baby sleeping holding mother's finger

 

Ah, the hazy newborn days! That fourth trimester can be a blur and newborn sleep can be erratic. How can you set yourself up for success with naps?

First, I want to start by saying that I always want to encourage moms during the newborn period to find a balance that works for you. Decide on your balance of knowledge of sleep and trying to put good habits in place with following baby’s lead and preserving your own sanity! Also, remember that every baby is different. What works for one may be different for another. Some babies due to temperament and circumstance tend to be easier when it comes to sleep. Some babies need a little more help to find a good rhythm and get enough sleep.

I’ve come to realize that for some moms, having a structure or a framework for infant sleep is a lifesaver. For other moms, it’s a stressor. If it’s a stressor, just do what works for you and gets you and baby the most sleep until you decide to change something! There is no “right” or “wrong” as long as you’re following safe sleep guidelines and you and baby are getting adequate rest.

For moms that do well with a framework, this is what you can expect regarding naps for your newborn:

  • A mix of long naps and short naps are common. Some naps may be hours, some may be 20 minutes.
  • An appropriate wake time for a newborn is 45-60 minutes. I recommend spending their 40 minutes awake offering a feeding, a good burp, some activity, face to face with mom or dad, tummy time or a quick little outing outside for a change of scenery. Around 40 minutes or so since they woke from their last nap, it’s time to change diaper, swaddle, turn on white noise, and offer a nap. 
  • If baby is struggling with sleeping in a bassinet or crib, a stroller nap or a nap in the carrier is a great alternative to avoid getting overtired (a sweet newborn snuggle nap is a great choice as well!)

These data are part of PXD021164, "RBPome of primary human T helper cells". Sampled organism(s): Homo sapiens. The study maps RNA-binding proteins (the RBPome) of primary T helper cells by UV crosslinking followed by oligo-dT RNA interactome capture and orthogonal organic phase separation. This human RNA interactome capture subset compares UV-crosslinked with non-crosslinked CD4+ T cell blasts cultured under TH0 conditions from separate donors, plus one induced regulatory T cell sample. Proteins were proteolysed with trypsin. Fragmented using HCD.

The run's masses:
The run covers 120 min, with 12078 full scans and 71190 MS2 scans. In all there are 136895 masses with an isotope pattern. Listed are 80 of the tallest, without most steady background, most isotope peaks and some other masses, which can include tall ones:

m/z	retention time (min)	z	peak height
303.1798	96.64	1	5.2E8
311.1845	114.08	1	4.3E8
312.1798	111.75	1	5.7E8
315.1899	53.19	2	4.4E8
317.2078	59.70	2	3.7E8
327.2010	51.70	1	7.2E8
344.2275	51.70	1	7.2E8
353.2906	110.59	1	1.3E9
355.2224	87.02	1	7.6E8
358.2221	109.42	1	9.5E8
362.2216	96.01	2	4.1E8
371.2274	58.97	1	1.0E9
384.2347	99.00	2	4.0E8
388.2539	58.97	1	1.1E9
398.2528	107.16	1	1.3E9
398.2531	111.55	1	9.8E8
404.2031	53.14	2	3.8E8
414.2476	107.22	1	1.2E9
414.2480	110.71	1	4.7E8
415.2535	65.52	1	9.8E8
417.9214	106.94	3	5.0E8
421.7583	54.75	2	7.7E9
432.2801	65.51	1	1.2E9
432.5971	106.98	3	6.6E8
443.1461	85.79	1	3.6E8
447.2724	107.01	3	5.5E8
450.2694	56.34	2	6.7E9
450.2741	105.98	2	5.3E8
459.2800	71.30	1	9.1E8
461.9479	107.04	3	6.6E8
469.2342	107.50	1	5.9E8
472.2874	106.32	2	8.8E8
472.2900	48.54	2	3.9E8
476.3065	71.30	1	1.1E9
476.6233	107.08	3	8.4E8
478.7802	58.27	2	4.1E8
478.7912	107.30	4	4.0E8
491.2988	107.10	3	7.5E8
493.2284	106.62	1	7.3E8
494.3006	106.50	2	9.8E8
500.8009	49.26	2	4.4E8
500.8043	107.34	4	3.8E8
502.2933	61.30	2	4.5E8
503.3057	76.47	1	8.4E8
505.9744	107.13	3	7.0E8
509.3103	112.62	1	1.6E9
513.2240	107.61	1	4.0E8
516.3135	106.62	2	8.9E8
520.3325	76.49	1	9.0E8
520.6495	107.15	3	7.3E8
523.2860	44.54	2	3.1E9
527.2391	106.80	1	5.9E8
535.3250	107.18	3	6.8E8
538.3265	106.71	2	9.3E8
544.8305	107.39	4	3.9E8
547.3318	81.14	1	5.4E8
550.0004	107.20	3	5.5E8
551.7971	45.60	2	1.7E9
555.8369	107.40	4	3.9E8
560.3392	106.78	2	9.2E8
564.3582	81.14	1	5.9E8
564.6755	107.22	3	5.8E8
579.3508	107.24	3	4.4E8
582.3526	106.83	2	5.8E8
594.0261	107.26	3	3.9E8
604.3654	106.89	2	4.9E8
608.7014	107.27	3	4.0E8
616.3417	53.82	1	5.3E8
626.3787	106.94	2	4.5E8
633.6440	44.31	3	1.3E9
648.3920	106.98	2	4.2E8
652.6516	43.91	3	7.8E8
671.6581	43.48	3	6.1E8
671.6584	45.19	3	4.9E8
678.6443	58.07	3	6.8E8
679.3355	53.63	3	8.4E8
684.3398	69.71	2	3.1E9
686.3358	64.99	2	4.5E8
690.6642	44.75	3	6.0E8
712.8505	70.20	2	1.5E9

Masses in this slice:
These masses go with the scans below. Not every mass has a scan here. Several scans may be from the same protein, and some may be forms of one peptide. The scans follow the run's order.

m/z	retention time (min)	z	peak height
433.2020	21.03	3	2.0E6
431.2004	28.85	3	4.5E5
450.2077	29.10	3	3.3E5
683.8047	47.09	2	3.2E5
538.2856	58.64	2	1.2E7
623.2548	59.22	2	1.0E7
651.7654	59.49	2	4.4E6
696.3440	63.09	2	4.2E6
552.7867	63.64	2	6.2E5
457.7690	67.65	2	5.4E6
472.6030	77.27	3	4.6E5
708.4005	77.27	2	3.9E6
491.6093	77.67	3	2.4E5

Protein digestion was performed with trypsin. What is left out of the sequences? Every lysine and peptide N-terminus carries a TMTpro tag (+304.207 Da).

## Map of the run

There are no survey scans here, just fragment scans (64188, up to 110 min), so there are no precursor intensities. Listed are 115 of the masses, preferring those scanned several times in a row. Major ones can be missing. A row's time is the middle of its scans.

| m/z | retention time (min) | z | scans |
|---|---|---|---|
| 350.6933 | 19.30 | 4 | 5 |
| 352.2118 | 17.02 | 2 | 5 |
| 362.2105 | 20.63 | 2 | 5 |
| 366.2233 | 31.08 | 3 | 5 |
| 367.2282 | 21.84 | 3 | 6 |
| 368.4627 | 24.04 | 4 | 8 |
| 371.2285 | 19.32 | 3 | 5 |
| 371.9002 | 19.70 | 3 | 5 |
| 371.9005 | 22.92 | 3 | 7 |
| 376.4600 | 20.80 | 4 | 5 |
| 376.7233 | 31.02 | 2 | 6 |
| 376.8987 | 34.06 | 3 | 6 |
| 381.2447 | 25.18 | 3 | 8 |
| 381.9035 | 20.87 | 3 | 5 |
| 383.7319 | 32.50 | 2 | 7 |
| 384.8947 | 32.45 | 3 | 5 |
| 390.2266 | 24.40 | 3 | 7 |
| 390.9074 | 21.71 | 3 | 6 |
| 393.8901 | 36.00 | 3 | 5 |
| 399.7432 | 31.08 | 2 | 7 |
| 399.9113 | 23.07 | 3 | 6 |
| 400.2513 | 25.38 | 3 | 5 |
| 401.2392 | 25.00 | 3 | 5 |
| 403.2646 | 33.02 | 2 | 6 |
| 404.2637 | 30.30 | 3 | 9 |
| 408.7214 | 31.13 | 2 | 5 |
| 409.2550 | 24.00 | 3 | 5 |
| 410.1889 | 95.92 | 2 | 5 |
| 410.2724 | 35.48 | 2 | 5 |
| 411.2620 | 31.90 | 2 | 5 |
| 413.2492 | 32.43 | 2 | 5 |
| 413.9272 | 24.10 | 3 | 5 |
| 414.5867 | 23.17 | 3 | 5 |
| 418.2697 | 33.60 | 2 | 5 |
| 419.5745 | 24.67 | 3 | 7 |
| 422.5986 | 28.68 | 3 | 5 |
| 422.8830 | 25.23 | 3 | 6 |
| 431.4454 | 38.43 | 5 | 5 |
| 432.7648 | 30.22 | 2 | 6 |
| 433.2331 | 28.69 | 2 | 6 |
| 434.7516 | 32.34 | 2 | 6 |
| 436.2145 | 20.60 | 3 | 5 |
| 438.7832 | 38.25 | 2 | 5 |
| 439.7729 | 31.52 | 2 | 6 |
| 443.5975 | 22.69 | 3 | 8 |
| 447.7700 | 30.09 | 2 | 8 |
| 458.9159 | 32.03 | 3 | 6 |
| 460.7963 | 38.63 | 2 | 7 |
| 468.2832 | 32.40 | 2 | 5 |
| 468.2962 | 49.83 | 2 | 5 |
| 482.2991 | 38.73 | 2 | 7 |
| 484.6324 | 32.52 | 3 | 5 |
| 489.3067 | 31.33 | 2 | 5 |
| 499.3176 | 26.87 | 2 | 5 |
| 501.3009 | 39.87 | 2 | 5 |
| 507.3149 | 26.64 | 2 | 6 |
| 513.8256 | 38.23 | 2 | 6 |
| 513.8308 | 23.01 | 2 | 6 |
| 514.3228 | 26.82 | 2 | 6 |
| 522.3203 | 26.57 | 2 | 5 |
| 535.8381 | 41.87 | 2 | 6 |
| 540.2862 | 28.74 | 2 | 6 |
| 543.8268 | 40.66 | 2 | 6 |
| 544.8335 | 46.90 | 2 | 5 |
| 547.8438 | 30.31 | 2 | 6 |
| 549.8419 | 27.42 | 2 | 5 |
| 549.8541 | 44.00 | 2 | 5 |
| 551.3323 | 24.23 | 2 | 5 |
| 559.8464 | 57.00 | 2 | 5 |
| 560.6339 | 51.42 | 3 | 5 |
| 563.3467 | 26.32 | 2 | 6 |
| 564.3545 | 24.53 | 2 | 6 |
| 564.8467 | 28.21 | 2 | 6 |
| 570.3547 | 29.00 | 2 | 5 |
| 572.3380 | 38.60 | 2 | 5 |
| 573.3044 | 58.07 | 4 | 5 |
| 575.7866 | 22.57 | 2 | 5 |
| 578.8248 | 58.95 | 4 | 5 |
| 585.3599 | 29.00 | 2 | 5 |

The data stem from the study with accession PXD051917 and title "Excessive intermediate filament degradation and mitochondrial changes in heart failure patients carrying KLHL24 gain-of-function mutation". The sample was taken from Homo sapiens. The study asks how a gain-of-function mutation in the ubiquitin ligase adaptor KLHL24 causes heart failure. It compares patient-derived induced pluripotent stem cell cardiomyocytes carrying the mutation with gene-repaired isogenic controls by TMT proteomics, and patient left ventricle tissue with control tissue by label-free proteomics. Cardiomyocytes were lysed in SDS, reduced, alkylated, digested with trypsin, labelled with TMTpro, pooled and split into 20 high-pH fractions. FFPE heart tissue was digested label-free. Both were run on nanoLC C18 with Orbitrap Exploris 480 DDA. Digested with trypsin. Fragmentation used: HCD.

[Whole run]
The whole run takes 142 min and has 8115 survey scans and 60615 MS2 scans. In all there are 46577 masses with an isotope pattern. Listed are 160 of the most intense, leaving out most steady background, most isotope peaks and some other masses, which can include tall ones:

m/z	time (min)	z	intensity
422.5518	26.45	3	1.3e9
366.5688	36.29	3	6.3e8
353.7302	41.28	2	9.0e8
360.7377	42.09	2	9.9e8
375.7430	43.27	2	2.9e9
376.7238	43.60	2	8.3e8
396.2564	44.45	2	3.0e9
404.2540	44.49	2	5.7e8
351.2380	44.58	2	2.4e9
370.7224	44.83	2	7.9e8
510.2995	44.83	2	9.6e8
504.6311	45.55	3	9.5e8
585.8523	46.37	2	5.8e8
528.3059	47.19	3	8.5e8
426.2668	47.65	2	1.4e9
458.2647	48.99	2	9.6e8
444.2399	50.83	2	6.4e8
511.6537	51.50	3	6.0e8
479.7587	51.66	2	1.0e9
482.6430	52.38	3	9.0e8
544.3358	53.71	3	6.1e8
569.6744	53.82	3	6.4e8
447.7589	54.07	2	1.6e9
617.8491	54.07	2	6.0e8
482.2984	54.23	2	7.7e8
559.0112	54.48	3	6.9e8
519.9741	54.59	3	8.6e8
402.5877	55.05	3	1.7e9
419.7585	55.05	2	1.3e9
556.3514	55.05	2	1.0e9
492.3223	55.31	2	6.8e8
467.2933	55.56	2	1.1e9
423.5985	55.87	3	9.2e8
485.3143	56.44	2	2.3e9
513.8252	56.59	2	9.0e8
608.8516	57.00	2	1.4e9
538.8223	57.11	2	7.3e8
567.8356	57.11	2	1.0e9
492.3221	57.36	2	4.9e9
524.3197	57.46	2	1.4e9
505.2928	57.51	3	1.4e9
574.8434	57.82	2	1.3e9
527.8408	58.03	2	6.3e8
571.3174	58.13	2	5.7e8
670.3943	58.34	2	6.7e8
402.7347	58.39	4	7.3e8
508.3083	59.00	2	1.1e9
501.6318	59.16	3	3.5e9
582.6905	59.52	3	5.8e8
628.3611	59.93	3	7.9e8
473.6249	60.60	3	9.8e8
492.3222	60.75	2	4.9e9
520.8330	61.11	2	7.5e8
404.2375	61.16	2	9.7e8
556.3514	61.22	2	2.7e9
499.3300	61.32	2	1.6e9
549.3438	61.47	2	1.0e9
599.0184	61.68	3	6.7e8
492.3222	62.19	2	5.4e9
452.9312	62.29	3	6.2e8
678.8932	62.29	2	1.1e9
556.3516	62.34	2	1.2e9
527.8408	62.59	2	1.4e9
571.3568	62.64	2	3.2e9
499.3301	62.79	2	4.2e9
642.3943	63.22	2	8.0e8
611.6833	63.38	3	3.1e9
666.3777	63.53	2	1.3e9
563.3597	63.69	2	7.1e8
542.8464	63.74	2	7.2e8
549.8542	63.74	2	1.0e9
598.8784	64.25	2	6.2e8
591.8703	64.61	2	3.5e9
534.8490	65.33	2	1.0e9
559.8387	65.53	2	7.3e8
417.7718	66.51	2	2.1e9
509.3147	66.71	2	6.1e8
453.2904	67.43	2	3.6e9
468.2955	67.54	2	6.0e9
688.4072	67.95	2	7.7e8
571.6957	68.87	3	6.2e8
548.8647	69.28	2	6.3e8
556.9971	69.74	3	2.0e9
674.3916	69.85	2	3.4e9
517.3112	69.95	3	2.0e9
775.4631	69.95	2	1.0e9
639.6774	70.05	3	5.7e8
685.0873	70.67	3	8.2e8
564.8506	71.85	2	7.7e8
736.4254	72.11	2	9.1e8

• A range of 14-18 hours of sleep per 24 hour day is normal.
  • Baby may have “days and nights mixed up” at the beginning, and this is fairly common!
  • It is normal to have anywhere from 4-6 naps per day in those first couple months.

Here are my best tips for great naps and good sleep during the newborn period:

If your newborn tends to take longer naps, make sure you cap nap at two hours so you can offer a feeding. Yes, this is one of those times when it IS okay to wake a sleeping baby! The more baby eats during the day, the less they’ll wake with a hungry tummy at night.

  • Cap total daytime nap sleep for baby at 5-6 hours max, so that baby will spend more of their “sleep budget” at night!  This will also help you correct if baby has “days and nights mixed up.” 
  • If your baby has taken 2-3 short (under 45 minutes) naps in a row, it might be a good time to assist for a nap by using a carrier or rocking and holding for a nice longer nap.
  • Environment is so important. Snuggled in a cozy swaddle in a dark room with decently loud white noise is the closest thing to a womb-like environment you can provide, which will help sleep quality.
  • You can begin to very flexibly practice putting baby down awake at the first nap of the day to see if they can settle themselves to sleep. If baby gets upset or begins to seem overtired, there is no pressure. Just pick baby up and put them to sleep how you usually do! This flexible practice can really help to lay a good independent sleep foundation for the future. 

The transition from more often, fragmented naps during the day to a 4-nap schedule happens when a few things begin to occur: 

  • Naps begin to consolidate (become longer). Some babies have fairly consolidated naps from the beginning, which may mean they take four naps regularly from the beginning. 
  • Wake times get a bit longer. They will go from 45 minutes to 90-105 minutes in the first three months.
  • Night wakings may stretch out a bit.
  • Bedtime starts shifting forward, from 8-10pm to more like 7-8pm.
  • This transition usually happens naturally as a function of wake times and naps lengthening and pushing out the excess, unlike other transitions later in a child’s life that may need to happen more intentionally. 
  • Most babies are on 4 naps consistently by around three months of age. This is a great age to start noticing patterns during the day, and begin to take advantage of that earlier bedtime!

To read Part II in our "Nap Transition Series," click here.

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AUTHOR: Katelyn Thompson is a certified pediatric sleep consultant, owner of Sweet Pea Sleep. She lives in Georgia with her two little boys and her realtor husband. She believes that a well-rested family is a happier and healthier family, and is on a mission to help families get the rest they need in a way that fits their personal family dynamics.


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